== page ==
Last semester I apologized for all the poems I had been presenting with loss in them. In choosing poems, I look for story, dualities, feeling, images, truth and relevant subject to the world we live in. If you’ve ever been in a book group you know the best discussions result when there isn’t full agreement about how delightful the book was. I don’t look for disagreement, but I do like to stir the pot, especially when making a hearty stew.
The following short poem beautifully offers a big story. The layers help pull good writing forth.
Living Apart Lynne Knight
My mother is not a person I can ask about sex.
Her body is like a building she has driven past
on the way to somewhere else, not paying
much heed. She knows the major stories,
but that’s about it. Until she fractured it last year,
she had no idea where her pelvis was.
She speaks of her insides, her plumbing.
But she is not a stupid woman,
so I can talk to her about need.
She knows about the spirit, having lived apart
from the body for so long. She says I mustn’t be
too greedy. She loves me, but then there is the world.
The cold place, she calls it. If I could talk to her
about sex, I could ask her if she thinks I crave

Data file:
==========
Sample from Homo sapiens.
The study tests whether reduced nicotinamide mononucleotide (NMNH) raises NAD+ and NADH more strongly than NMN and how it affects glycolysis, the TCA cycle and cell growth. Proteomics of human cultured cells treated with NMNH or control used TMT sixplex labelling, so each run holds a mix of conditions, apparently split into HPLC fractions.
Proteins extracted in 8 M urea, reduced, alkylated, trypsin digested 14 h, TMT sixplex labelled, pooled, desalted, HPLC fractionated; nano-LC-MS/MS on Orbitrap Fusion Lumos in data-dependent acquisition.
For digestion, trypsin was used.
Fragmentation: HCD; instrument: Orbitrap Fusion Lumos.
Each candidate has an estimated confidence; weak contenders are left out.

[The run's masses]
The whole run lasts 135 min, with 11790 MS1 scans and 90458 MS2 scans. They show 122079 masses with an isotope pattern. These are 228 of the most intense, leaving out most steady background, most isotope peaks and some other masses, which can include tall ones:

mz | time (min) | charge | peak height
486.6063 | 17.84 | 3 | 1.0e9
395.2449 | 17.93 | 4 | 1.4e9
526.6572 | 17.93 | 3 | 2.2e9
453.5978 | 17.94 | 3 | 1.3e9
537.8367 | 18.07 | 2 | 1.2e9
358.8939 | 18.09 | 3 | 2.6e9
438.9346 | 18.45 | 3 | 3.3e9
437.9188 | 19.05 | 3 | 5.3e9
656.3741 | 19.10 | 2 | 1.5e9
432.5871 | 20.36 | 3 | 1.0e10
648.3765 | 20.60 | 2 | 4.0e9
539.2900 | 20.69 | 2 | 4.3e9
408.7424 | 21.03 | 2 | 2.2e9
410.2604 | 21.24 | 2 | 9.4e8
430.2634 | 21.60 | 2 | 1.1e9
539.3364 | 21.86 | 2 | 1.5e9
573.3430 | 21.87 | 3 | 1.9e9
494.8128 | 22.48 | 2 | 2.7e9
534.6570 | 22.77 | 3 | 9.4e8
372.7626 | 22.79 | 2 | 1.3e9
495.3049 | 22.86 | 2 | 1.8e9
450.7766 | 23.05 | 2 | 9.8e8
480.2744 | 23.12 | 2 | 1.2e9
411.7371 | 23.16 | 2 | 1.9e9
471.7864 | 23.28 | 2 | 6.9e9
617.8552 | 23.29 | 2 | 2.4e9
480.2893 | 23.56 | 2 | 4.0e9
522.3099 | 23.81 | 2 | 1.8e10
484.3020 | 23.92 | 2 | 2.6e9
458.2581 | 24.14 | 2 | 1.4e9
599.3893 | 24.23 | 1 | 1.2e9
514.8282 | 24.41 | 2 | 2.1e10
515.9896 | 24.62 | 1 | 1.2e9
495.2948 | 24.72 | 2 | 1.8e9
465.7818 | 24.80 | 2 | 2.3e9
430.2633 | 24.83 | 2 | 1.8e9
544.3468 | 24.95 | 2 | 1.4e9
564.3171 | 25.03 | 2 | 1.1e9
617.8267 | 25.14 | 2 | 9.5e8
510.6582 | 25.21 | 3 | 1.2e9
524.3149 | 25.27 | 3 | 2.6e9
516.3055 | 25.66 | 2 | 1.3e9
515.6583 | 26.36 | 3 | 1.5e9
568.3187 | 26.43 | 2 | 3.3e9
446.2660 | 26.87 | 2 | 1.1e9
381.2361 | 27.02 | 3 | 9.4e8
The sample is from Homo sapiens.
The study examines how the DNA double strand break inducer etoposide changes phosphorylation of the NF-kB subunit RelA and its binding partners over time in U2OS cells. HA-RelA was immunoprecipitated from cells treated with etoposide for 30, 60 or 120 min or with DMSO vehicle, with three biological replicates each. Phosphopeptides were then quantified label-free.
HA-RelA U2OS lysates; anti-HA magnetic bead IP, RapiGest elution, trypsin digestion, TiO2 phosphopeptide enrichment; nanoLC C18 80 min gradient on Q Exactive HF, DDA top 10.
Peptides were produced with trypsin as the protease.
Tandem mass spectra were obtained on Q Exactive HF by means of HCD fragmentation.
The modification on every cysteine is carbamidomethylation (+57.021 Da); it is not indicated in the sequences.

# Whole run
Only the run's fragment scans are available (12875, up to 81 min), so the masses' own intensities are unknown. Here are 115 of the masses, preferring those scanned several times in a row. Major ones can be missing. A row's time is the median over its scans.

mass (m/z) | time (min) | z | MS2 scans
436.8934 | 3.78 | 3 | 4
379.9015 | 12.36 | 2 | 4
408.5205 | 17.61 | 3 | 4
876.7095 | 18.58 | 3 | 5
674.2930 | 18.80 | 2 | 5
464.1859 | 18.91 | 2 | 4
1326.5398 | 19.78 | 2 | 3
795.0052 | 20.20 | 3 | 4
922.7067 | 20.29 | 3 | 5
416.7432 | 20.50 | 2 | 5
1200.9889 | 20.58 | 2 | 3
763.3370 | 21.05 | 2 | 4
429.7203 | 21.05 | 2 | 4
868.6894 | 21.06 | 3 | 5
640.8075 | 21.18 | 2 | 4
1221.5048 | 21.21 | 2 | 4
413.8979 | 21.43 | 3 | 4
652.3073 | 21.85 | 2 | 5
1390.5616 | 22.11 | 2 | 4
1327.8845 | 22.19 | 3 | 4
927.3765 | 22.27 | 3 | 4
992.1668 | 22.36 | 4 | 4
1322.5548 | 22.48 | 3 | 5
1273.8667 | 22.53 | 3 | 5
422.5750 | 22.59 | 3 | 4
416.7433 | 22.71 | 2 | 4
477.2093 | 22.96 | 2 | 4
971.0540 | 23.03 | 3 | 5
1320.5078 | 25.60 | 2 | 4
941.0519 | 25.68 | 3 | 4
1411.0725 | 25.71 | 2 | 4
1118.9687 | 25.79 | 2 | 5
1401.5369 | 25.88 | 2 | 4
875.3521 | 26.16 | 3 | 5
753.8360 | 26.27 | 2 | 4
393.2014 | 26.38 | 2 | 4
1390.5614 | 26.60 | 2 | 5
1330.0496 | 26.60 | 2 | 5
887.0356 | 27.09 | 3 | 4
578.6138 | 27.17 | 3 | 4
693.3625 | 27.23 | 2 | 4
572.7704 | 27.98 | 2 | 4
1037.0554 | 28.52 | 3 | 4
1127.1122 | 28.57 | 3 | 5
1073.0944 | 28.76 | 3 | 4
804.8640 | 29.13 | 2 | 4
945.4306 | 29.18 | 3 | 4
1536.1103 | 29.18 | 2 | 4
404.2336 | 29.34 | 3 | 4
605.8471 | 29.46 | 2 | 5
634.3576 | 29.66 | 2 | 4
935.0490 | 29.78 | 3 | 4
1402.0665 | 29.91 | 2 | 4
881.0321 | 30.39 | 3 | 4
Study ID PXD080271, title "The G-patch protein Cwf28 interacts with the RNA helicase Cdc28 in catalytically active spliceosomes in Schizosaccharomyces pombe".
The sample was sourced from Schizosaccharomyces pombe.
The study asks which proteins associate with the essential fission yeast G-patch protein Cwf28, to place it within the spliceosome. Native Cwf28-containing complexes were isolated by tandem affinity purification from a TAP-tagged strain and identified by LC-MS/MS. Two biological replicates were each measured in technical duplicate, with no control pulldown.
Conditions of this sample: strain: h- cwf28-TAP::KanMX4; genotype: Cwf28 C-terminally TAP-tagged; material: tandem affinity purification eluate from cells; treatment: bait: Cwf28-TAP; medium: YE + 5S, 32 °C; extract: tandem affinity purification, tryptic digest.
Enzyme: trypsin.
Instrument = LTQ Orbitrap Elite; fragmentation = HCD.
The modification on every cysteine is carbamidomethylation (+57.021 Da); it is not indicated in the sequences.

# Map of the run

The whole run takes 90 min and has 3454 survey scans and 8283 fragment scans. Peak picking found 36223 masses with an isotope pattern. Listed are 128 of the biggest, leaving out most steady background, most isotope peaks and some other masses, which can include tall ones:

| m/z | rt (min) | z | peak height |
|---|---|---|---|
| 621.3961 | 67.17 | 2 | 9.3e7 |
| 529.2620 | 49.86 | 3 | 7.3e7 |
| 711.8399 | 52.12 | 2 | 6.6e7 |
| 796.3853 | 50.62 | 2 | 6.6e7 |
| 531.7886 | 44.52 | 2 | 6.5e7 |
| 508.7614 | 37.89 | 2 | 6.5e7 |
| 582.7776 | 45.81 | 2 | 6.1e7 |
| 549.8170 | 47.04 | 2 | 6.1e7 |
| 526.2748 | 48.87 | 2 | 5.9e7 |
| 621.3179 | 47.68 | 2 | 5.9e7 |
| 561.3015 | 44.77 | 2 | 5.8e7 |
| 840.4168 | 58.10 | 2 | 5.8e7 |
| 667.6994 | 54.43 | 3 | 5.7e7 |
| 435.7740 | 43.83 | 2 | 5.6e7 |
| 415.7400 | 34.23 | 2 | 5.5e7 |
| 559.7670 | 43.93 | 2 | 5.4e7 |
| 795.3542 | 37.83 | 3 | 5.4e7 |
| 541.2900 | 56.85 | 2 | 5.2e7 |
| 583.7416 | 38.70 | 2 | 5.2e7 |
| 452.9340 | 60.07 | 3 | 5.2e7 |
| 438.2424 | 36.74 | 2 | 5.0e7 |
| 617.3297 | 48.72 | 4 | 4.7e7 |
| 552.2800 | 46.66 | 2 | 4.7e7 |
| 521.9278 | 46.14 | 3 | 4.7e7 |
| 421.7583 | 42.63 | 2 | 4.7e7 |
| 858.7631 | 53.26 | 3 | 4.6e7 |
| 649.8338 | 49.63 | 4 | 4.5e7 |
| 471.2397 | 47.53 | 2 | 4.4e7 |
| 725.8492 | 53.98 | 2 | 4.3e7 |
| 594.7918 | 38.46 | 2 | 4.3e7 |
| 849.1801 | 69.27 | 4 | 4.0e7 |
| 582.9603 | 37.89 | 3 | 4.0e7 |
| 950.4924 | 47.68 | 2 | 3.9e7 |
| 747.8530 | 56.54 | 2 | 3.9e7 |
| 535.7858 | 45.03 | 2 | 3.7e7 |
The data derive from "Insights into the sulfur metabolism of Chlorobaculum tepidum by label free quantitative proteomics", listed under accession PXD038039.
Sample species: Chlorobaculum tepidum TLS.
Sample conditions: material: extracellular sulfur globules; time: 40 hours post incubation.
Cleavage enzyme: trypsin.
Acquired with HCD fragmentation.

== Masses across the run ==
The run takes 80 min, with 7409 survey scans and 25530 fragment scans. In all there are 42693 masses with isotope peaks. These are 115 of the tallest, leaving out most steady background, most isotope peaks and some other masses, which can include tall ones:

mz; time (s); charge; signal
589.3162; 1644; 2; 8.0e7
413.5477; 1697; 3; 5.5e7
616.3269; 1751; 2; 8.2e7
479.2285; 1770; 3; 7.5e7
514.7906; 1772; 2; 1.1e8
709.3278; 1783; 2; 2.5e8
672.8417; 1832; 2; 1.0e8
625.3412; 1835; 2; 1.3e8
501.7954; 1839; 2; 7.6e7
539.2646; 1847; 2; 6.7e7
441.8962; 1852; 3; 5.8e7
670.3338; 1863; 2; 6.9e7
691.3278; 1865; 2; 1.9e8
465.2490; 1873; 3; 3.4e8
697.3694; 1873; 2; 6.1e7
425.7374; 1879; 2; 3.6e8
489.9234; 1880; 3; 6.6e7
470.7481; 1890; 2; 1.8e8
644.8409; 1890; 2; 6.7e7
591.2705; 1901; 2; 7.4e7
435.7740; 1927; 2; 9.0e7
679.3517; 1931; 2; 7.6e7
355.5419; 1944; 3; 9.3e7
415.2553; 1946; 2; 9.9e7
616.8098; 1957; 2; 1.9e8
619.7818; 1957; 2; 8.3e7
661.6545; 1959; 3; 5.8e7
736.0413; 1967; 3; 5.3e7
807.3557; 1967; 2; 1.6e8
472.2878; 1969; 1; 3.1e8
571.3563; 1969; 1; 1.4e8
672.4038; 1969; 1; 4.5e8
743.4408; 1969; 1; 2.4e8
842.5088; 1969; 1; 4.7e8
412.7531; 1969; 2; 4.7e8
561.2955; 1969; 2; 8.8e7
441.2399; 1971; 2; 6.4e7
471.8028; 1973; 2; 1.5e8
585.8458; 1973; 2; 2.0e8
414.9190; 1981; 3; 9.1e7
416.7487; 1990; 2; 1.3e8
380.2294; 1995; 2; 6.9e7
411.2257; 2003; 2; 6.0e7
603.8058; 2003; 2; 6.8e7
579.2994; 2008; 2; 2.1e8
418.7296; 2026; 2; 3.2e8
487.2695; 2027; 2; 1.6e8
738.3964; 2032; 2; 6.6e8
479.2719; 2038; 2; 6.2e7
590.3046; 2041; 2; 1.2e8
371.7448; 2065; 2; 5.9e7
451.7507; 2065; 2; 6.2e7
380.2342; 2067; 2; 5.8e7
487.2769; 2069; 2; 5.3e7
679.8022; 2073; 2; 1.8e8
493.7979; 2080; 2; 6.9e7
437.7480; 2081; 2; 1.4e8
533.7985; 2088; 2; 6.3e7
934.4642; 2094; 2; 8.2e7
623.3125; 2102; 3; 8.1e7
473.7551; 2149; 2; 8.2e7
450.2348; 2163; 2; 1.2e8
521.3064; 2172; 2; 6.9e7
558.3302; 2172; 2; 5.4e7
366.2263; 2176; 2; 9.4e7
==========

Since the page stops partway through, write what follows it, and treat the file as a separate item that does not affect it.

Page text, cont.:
the spirit like a lover who just uses you,
takes and takes and then leaves—
if that’s what she means by my greed.
We all need something, she said the other day
when I visited. She was looking out at the woman
who walks up and down the street all day long
like someone who’s lost her door.
The poor soul, my mother says, and waves,
though the woman can’t see her.
I want to know if the hollow my mother feels then
is the same as I feel after sex, like watching
someone lose the body altogether in the distance.
But when I talk about my love, simple things
like how he fixes salmon, a little lime and butter,
cilantro, my mother looks away, as if I’m talking
of sex in disguise. So, instead I sit quiet, like spirit,
thinking if I practice living apart from the body,
my greed for hers won’t break when she’s gone.